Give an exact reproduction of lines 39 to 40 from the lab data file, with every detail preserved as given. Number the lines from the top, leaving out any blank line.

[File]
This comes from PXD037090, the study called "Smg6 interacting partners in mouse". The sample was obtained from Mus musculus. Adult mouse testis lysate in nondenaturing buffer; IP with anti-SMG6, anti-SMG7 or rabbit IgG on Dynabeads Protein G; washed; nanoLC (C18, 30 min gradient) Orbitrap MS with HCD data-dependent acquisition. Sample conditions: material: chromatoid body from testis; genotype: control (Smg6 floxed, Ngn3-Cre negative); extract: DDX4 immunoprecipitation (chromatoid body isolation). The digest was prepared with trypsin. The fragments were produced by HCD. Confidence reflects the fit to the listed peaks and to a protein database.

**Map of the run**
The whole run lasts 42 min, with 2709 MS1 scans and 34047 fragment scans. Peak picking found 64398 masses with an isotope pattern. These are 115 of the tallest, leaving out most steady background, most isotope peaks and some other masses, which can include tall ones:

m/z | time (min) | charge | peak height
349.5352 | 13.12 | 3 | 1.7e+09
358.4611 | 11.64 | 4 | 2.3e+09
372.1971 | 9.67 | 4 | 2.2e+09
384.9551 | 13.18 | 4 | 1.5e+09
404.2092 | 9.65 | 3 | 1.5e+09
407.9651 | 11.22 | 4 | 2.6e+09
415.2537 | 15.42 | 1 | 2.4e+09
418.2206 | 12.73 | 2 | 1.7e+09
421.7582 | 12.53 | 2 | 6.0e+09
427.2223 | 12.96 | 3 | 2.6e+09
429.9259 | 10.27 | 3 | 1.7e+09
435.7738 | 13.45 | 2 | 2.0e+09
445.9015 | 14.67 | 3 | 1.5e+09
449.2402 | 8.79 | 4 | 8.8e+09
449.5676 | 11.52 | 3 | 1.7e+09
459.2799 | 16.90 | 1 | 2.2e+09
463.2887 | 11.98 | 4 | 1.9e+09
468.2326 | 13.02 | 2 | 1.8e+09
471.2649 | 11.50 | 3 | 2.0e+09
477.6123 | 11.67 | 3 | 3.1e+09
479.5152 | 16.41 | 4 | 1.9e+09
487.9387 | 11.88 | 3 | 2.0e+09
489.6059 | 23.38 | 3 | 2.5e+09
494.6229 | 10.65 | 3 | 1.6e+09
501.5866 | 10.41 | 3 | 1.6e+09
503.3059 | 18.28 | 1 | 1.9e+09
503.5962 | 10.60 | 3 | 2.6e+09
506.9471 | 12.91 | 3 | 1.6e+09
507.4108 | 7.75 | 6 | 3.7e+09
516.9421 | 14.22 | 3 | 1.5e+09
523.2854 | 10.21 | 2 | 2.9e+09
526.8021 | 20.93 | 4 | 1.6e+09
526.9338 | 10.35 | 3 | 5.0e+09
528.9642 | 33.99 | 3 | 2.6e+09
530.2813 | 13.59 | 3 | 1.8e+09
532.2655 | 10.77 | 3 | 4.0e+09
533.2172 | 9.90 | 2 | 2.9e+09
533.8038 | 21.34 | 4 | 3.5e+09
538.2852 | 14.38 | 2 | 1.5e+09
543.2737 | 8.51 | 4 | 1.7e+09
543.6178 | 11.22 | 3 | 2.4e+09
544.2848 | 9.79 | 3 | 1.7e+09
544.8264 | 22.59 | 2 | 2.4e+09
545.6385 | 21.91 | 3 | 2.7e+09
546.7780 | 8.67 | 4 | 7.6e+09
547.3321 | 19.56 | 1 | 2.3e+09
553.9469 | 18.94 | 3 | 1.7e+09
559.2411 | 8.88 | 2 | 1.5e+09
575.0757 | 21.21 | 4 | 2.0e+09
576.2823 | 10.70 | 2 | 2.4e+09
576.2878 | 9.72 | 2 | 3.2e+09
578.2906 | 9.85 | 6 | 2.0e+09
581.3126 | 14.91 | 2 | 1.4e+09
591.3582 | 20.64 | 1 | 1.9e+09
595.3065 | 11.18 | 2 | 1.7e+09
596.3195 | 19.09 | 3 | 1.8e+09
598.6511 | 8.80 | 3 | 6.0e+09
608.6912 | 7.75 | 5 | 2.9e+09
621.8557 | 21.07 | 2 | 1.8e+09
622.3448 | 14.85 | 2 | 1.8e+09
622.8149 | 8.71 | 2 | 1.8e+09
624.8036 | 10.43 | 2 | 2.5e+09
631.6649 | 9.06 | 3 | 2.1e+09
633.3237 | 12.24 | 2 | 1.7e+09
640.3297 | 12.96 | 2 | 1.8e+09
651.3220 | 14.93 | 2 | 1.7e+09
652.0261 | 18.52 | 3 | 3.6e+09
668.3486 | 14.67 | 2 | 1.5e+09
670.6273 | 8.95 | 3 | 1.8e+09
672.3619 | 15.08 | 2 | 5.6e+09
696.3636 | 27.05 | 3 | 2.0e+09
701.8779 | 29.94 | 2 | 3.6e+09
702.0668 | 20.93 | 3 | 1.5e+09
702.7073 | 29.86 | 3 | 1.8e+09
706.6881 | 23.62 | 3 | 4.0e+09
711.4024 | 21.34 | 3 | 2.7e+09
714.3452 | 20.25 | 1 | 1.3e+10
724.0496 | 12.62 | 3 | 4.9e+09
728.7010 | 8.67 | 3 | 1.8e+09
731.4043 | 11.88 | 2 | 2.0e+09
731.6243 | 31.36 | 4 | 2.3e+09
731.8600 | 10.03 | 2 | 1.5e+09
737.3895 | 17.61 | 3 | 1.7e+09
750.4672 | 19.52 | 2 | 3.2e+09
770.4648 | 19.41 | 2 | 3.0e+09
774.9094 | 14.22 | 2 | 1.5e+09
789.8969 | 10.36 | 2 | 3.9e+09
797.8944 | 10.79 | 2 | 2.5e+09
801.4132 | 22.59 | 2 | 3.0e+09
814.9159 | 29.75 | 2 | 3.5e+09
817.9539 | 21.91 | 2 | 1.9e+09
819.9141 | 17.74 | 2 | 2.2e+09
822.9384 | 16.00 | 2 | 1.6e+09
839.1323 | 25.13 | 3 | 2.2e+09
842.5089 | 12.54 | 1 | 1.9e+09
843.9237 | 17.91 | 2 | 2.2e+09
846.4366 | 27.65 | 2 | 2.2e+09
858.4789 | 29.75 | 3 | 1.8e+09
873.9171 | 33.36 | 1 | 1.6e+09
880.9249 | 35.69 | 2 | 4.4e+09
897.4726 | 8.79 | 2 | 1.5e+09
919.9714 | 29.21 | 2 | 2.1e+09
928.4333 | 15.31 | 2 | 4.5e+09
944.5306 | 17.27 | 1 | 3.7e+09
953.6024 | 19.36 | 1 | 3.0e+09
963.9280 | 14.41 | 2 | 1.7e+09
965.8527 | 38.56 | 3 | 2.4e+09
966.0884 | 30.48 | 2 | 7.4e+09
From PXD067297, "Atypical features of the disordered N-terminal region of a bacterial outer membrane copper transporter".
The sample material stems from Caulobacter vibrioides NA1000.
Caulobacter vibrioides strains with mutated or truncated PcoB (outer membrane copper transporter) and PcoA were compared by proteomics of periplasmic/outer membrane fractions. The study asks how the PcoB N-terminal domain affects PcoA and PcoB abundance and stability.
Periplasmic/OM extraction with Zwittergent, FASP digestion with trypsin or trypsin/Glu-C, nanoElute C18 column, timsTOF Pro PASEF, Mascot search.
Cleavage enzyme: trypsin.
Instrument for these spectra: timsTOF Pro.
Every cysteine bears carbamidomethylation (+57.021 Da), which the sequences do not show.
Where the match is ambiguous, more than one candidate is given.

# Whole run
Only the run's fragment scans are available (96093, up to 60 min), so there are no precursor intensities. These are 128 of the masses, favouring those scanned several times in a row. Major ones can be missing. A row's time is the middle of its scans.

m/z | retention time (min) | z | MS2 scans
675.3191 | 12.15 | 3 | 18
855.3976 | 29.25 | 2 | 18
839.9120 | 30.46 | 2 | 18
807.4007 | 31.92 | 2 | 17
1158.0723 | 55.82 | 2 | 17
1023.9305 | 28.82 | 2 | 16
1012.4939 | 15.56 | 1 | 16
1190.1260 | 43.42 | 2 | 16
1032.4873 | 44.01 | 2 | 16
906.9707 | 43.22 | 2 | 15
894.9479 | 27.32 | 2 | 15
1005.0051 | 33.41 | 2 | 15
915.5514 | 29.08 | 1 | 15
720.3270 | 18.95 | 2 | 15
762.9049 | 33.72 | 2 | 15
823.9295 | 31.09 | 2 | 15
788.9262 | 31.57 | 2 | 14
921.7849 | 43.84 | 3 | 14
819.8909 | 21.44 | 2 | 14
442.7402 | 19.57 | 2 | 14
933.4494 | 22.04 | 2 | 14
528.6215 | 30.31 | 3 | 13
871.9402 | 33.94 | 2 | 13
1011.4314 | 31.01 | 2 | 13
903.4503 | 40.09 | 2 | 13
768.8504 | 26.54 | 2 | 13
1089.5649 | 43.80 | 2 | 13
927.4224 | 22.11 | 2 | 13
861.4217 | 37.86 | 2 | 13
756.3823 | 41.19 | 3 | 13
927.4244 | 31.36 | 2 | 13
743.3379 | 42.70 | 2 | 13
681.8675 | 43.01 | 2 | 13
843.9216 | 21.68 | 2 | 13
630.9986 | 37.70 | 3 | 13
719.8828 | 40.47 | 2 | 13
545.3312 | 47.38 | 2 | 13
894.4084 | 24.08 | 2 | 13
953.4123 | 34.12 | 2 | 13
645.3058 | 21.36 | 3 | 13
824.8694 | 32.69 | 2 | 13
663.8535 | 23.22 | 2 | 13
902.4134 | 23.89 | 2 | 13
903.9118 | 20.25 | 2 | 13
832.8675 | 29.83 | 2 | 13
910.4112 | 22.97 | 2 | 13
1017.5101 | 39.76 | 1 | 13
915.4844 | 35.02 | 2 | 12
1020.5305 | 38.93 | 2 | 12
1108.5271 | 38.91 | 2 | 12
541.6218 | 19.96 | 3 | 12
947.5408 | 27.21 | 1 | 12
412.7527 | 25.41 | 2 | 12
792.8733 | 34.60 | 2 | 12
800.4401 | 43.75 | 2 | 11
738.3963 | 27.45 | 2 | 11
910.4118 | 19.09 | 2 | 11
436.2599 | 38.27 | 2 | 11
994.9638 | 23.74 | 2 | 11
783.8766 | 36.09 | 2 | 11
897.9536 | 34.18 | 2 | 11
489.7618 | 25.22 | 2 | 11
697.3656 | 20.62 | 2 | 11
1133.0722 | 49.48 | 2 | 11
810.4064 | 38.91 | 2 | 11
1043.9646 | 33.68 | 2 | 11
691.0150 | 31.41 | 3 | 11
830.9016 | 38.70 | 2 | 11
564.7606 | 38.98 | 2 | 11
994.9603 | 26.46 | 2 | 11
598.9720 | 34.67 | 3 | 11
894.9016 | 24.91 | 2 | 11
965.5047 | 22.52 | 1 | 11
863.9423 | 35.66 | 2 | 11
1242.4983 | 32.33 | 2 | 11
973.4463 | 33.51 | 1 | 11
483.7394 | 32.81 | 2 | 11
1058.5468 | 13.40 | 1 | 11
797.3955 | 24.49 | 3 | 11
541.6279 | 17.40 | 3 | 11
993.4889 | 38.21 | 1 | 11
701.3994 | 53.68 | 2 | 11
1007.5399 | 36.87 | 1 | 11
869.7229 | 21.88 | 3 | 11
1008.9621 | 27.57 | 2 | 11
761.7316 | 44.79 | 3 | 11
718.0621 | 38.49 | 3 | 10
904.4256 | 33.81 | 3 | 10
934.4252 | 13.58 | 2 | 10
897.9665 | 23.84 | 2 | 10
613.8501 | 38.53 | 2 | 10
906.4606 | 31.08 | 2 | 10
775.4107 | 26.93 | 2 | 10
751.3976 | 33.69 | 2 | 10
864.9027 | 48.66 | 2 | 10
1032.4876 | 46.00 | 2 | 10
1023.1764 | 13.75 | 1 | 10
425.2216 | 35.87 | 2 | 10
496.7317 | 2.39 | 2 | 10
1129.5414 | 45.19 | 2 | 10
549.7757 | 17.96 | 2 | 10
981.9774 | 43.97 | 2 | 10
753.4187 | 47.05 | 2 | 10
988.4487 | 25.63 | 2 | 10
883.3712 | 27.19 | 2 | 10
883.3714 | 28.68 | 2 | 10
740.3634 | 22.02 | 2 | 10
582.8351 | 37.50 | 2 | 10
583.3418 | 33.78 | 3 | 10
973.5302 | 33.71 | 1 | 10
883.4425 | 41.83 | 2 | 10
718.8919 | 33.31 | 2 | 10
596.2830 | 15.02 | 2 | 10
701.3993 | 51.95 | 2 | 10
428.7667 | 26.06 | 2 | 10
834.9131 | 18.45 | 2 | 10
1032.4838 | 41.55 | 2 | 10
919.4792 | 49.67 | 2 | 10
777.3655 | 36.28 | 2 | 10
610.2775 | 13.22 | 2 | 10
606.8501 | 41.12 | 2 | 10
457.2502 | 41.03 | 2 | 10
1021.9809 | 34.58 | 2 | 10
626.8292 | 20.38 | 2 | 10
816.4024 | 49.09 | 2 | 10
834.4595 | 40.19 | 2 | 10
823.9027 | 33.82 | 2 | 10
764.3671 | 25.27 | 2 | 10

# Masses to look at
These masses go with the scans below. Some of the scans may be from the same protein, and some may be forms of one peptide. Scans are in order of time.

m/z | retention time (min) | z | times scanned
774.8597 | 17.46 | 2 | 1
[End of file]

530.2813 | 13.59 | 3 | 1.8e+09
532.2655 | 10.77 | 3 | 4.0e+09